tv Charlie Rose WHUT June 27, 2012 10:00am-11:00am EDT
with marco rubio thehe junior senator from florida, a rising star in republican politics, and a man who is on the short list for mitt romney as a vice presidential running mate. >> the number one issue is hispanic households are economy, the future, the reason why immigration matters it is not a statistical argument, the reason why argument matters and goes right to the heart of my book, i discussed this one of the things i do in the book is discuss how i as a son of immigrants in a community of immigrants all of my neighbors are immigrants, my wife's families are immigrants how torn i am on the issue from time to time. one of the things about it is, i get it. i understand we have to have laws, they have to be pose enforced but if you are in a hispanic people you love people that are undocumented and you understand the human story behind the statistics, you understand the human stories behind the facts and figures that you see reported. illegal immigration is not a problem or issue, it is a human being that you know. and so for hispanics that is how that issue comes to play, hispanics are not in favor of
illegal immigration, i think the way you generate more revenue for government the way you do it is through more taxpayers not more taxes you find people jobs, people work, they make more money at the jobs and they pay more taxes, the government takes that revenue and uses it to pay down the debt, not to grow the government, that is where i think i want us to focus and look here is a very telling thing that really struck me the other day i finished care row's latest book. >> rose: of lyndon johnson. >> yes about lyndon johnson and one of the things he took on was kennedy's tax cuts and the reason why kennedy wanted to pass tax cuts is to generate revenue, so what changed in the democratic party, president kennedy and president i don't know son believed the way they could generate the revenue for government they wanted in order to pay for the things they wanted to pay for is by lowering tax rates, why has that now changed? now i am not saying that is necessarily the challenge today, i think more of a challenge than simply the rate today is stability in the tax code, a simpleness to the tax code, a compliability with the tax code and i wish we would
spend time on tax reform, and the arab spring doesn't happen without technology and without twitter, facebook, youtube it just doesn't happen and in cuba people don't understand this, i think the latest figures are 80, 85 percent of the people have no access to internet whatsoever they can't communicate with each other, if you been people had access to the internet, there is no way the castro regime could survive. >> rose: a conversation with the great indian businessman and philanthropist ratata and the president of the rockefeller foundation we will show you that broadcast at another time. tonight, marco rubio for the hour. funding for charlie rose was provided by the following.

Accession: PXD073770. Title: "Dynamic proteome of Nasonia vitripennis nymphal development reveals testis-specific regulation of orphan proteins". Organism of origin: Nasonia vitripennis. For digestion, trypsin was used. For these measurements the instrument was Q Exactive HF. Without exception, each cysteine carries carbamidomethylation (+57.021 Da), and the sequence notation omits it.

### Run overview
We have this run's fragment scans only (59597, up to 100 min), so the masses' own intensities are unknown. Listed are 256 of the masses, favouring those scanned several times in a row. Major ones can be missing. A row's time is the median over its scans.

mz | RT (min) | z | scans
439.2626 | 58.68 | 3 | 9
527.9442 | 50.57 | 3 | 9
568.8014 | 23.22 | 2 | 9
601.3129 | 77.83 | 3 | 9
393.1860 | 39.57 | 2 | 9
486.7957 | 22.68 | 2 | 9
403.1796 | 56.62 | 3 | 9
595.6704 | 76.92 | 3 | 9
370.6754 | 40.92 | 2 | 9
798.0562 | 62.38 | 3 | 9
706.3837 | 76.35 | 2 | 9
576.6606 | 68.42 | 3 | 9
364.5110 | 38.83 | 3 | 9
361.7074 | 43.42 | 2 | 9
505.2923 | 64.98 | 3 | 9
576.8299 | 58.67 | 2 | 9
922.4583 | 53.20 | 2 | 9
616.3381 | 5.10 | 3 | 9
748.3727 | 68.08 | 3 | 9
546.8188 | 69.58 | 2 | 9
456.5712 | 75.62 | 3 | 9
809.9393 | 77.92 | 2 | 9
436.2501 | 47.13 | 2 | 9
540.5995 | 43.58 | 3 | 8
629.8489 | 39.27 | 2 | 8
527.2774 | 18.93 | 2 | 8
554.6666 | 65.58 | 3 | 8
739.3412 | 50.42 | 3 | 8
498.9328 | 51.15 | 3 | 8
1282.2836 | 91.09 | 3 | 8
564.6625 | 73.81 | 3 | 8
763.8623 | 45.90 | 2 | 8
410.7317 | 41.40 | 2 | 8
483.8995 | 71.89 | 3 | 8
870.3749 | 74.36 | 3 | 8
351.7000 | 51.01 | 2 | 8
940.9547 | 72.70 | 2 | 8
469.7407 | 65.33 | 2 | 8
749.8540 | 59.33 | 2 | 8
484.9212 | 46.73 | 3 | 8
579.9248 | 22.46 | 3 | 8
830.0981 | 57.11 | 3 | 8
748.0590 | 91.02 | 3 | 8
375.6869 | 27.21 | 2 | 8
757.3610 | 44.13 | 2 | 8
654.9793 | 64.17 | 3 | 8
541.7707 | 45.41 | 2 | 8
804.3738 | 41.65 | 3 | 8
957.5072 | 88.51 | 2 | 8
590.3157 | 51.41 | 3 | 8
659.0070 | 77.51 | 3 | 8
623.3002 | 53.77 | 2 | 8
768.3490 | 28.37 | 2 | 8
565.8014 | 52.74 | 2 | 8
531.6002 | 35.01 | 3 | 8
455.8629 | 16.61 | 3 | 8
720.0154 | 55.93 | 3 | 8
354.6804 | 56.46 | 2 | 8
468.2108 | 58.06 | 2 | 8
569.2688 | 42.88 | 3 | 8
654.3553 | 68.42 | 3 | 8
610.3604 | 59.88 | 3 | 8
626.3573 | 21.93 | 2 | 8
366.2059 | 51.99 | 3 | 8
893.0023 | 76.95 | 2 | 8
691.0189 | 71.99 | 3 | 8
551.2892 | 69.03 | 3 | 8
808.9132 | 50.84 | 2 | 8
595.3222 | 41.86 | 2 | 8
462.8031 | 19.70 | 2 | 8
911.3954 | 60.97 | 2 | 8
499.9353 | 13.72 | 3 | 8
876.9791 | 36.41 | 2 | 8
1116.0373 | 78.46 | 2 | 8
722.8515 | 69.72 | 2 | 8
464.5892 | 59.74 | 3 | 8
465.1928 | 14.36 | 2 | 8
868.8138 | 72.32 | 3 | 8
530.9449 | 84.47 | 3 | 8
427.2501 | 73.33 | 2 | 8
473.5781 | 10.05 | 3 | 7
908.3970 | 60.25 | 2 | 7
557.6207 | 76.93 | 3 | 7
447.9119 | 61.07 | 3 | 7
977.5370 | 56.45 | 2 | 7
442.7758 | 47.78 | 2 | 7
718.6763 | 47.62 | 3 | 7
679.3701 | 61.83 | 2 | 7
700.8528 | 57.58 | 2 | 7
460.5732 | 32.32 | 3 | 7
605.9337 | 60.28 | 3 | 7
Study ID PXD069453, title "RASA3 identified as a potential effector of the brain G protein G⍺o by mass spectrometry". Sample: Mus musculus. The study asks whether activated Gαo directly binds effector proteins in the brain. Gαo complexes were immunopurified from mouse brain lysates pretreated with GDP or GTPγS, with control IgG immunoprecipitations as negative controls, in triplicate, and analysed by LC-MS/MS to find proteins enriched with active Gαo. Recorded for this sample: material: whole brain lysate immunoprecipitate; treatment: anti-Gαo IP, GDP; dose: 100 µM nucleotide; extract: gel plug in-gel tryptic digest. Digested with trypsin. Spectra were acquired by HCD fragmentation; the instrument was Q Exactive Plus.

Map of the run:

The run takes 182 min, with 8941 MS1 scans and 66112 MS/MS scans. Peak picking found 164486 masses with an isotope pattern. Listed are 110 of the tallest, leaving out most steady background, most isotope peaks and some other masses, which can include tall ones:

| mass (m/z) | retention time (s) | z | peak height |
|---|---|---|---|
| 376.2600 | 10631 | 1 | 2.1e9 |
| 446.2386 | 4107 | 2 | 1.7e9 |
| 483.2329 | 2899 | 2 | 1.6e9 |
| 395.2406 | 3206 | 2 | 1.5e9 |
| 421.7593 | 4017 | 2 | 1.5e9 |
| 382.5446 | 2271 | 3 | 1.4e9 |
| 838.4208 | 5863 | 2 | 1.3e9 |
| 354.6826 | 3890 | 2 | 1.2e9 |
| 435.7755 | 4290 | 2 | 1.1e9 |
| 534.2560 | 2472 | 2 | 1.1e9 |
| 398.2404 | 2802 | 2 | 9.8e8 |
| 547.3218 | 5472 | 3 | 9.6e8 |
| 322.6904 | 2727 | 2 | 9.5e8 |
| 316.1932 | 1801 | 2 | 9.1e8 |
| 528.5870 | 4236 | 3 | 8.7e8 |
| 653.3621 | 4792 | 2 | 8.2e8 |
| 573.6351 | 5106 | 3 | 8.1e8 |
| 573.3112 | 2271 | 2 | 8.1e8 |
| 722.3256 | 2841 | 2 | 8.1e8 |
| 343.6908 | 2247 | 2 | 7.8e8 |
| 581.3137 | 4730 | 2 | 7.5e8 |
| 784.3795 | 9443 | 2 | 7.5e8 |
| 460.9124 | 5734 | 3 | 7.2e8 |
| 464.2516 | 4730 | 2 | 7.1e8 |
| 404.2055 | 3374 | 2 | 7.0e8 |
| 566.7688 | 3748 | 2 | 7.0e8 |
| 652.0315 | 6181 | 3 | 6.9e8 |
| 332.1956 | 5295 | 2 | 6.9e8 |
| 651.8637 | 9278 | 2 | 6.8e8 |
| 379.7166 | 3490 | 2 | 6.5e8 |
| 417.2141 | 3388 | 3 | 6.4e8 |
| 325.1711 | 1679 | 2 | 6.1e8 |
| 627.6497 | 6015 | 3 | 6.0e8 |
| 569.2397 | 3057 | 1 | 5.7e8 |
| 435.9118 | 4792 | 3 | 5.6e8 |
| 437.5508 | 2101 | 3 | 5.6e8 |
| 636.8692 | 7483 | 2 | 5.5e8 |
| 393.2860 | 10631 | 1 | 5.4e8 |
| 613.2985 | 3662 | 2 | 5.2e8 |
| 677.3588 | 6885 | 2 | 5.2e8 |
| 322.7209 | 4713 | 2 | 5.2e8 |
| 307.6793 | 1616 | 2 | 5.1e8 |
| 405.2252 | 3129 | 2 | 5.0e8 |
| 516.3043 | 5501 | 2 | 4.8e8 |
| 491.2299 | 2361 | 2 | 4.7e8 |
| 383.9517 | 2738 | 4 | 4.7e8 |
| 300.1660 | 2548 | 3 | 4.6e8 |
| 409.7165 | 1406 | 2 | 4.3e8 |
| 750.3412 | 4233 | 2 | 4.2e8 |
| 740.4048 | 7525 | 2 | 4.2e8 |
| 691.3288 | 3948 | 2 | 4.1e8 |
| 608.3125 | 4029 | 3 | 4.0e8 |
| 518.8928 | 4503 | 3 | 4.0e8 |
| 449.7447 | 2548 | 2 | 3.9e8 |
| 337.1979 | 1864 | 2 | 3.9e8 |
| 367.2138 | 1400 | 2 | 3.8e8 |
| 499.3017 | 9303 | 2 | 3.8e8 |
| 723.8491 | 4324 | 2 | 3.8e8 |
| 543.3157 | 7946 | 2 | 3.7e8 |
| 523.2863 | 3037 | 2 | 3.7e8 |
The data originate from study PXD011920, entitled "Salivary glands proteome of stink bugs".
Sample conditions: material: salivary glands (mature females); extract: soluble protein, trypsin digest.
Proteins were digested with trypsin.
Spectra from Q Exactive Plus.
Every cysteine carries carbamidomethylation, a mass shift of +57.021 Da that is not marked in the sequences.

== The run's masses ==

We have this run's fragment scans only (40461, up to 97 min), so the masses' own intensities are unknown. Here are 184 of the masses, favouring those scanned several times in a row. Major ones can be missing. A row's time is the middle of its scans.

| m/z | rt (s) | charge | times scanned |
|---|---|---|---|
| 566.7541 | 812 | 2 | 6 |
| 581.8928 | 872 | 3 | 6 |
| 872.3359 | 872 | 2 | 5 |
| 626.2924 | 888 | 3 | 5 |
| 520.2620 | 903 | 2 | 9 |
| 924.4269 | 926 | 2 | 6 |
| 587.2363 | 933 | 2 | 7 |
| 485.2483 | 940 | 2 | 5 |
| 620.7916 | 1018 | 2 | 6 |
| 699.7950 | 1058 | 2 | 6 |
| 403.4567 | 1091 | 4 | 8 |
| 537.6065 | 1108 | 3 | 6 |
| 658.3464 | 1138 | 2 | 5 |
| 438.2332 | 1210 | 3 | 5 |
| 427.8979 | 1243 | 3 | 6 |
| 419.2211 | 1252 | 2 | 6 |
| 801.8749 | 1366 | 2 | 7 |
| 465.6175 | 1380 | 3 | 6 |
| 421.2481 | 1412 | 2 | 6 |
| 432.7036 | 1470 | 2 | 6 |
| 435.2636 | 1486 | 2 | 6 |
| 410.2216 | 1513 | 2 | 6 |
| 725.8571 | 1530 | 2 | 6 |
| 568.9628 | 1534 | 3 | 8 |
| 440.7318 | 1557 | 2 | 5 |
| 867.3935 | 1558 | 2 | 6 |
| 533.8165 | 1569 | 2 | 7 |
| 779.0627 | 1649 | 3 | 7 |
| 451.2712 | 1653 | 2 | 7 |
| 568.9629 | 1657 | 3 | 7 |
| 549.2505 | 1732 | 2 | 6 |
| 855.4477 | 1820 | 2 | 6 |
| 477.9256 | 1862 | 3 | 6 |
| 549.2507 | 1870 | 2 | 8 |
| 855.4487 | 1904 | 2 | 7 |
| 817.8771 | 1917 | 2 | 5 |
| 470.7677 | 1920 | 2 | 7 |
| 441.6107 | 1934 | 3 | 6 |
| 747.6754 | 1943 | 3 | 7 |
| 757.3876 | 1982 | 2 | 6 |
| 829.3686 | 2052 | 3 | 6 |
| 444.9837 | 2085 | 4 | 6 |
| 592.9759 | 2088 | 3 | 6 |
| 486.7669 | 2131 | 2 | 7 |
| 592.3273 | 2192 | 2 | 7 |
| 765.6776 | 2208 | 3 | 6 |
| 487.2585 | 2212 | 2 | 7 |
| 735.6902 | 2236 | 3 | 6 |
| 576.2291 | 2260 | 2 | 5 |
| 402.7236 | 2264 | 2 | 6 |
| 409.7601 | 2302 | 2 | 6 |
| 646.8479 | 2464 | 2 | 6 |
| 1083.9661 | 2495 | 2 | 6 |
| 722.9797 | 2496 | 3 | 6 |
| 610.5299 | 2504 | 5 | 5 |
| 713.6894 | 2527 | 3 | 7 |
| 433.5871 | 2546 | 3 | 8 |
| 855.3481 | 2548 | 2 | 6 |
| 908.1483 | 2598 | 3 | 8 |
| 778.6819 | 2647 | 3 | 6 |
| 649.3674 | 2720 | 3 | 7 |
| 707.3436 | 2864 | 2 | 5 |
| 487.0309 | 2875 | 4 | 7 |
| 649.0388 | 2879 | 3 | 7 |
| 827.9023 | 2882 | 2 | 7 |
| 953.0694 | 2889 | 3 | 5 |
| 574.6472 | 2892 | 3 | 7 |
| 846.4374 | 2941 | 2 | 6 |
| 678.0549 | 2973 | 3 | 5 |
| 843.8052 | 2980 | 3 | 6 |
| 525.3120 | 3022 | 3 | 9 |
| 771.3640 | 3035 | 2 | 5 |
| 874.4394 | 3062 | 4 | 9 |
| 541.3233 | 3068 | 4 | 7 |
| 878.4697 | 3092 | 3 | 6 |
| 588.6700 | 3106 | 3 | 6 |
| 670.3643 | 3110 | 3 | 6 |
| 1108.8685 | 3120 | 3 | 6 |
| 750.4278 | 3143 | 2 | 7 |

>> rose: marco rubio is here, sea junior senator from florida, he is often described as one of the rising stars of the republican party, he is also on mitt romney's short list of prospective running mates, his political began in the florida house of representatives in 2000, the youngest person, first hispanic to hold the post of florida house speaker and came to national prominence after winning 2010 senate race and tells his story in a new book an american son, a memoir, i am happy to have senator rubio at this table for the first time, welcome. >> thank you. >> rose: whatever happened to your business in washington. >> we had to vote. >> rose: you had to vote. so let's tuck about immigration and let's talk about cuba and talk about presidential politics and talk about the economy and other issues that might come up. >> first the immigration issue. >> yes. >> and today's vote on arizona. >> well, first, you know, it is interesting, and i grappled with that issue during my campaign,
there and one of the chapters in the book as i am discussing how the campaign unfolded talked about a moment of time in april when arizona passed the immigration law and asked to comment and as candidate of the united states senate and i was torn about it, initially i didn't like it at all, i mean i didn't like this idea you could profile people, this was being said about it and two things happened, the first is arizona went back and tweaked the law to make it specifically prohibited, to be able to profile people, it was never their intent but they went back and delineated that specifically. and then the second thing that happened is i started to learn more about the arizona situation and i came to realize that arizona has a very unique situation, unlike florida, we have an immigration problem in florida but we are a peninsula. >> rose: they have the border problem. >> they have a border problem and not just immigration, it is not just an immigration issue but a gun running issue, human trafficking issue, in fact, those issues are bigger than the immigration problem, they are frustrated the federal government hadn't acted or hadn't acted enough and they turned to their legislature and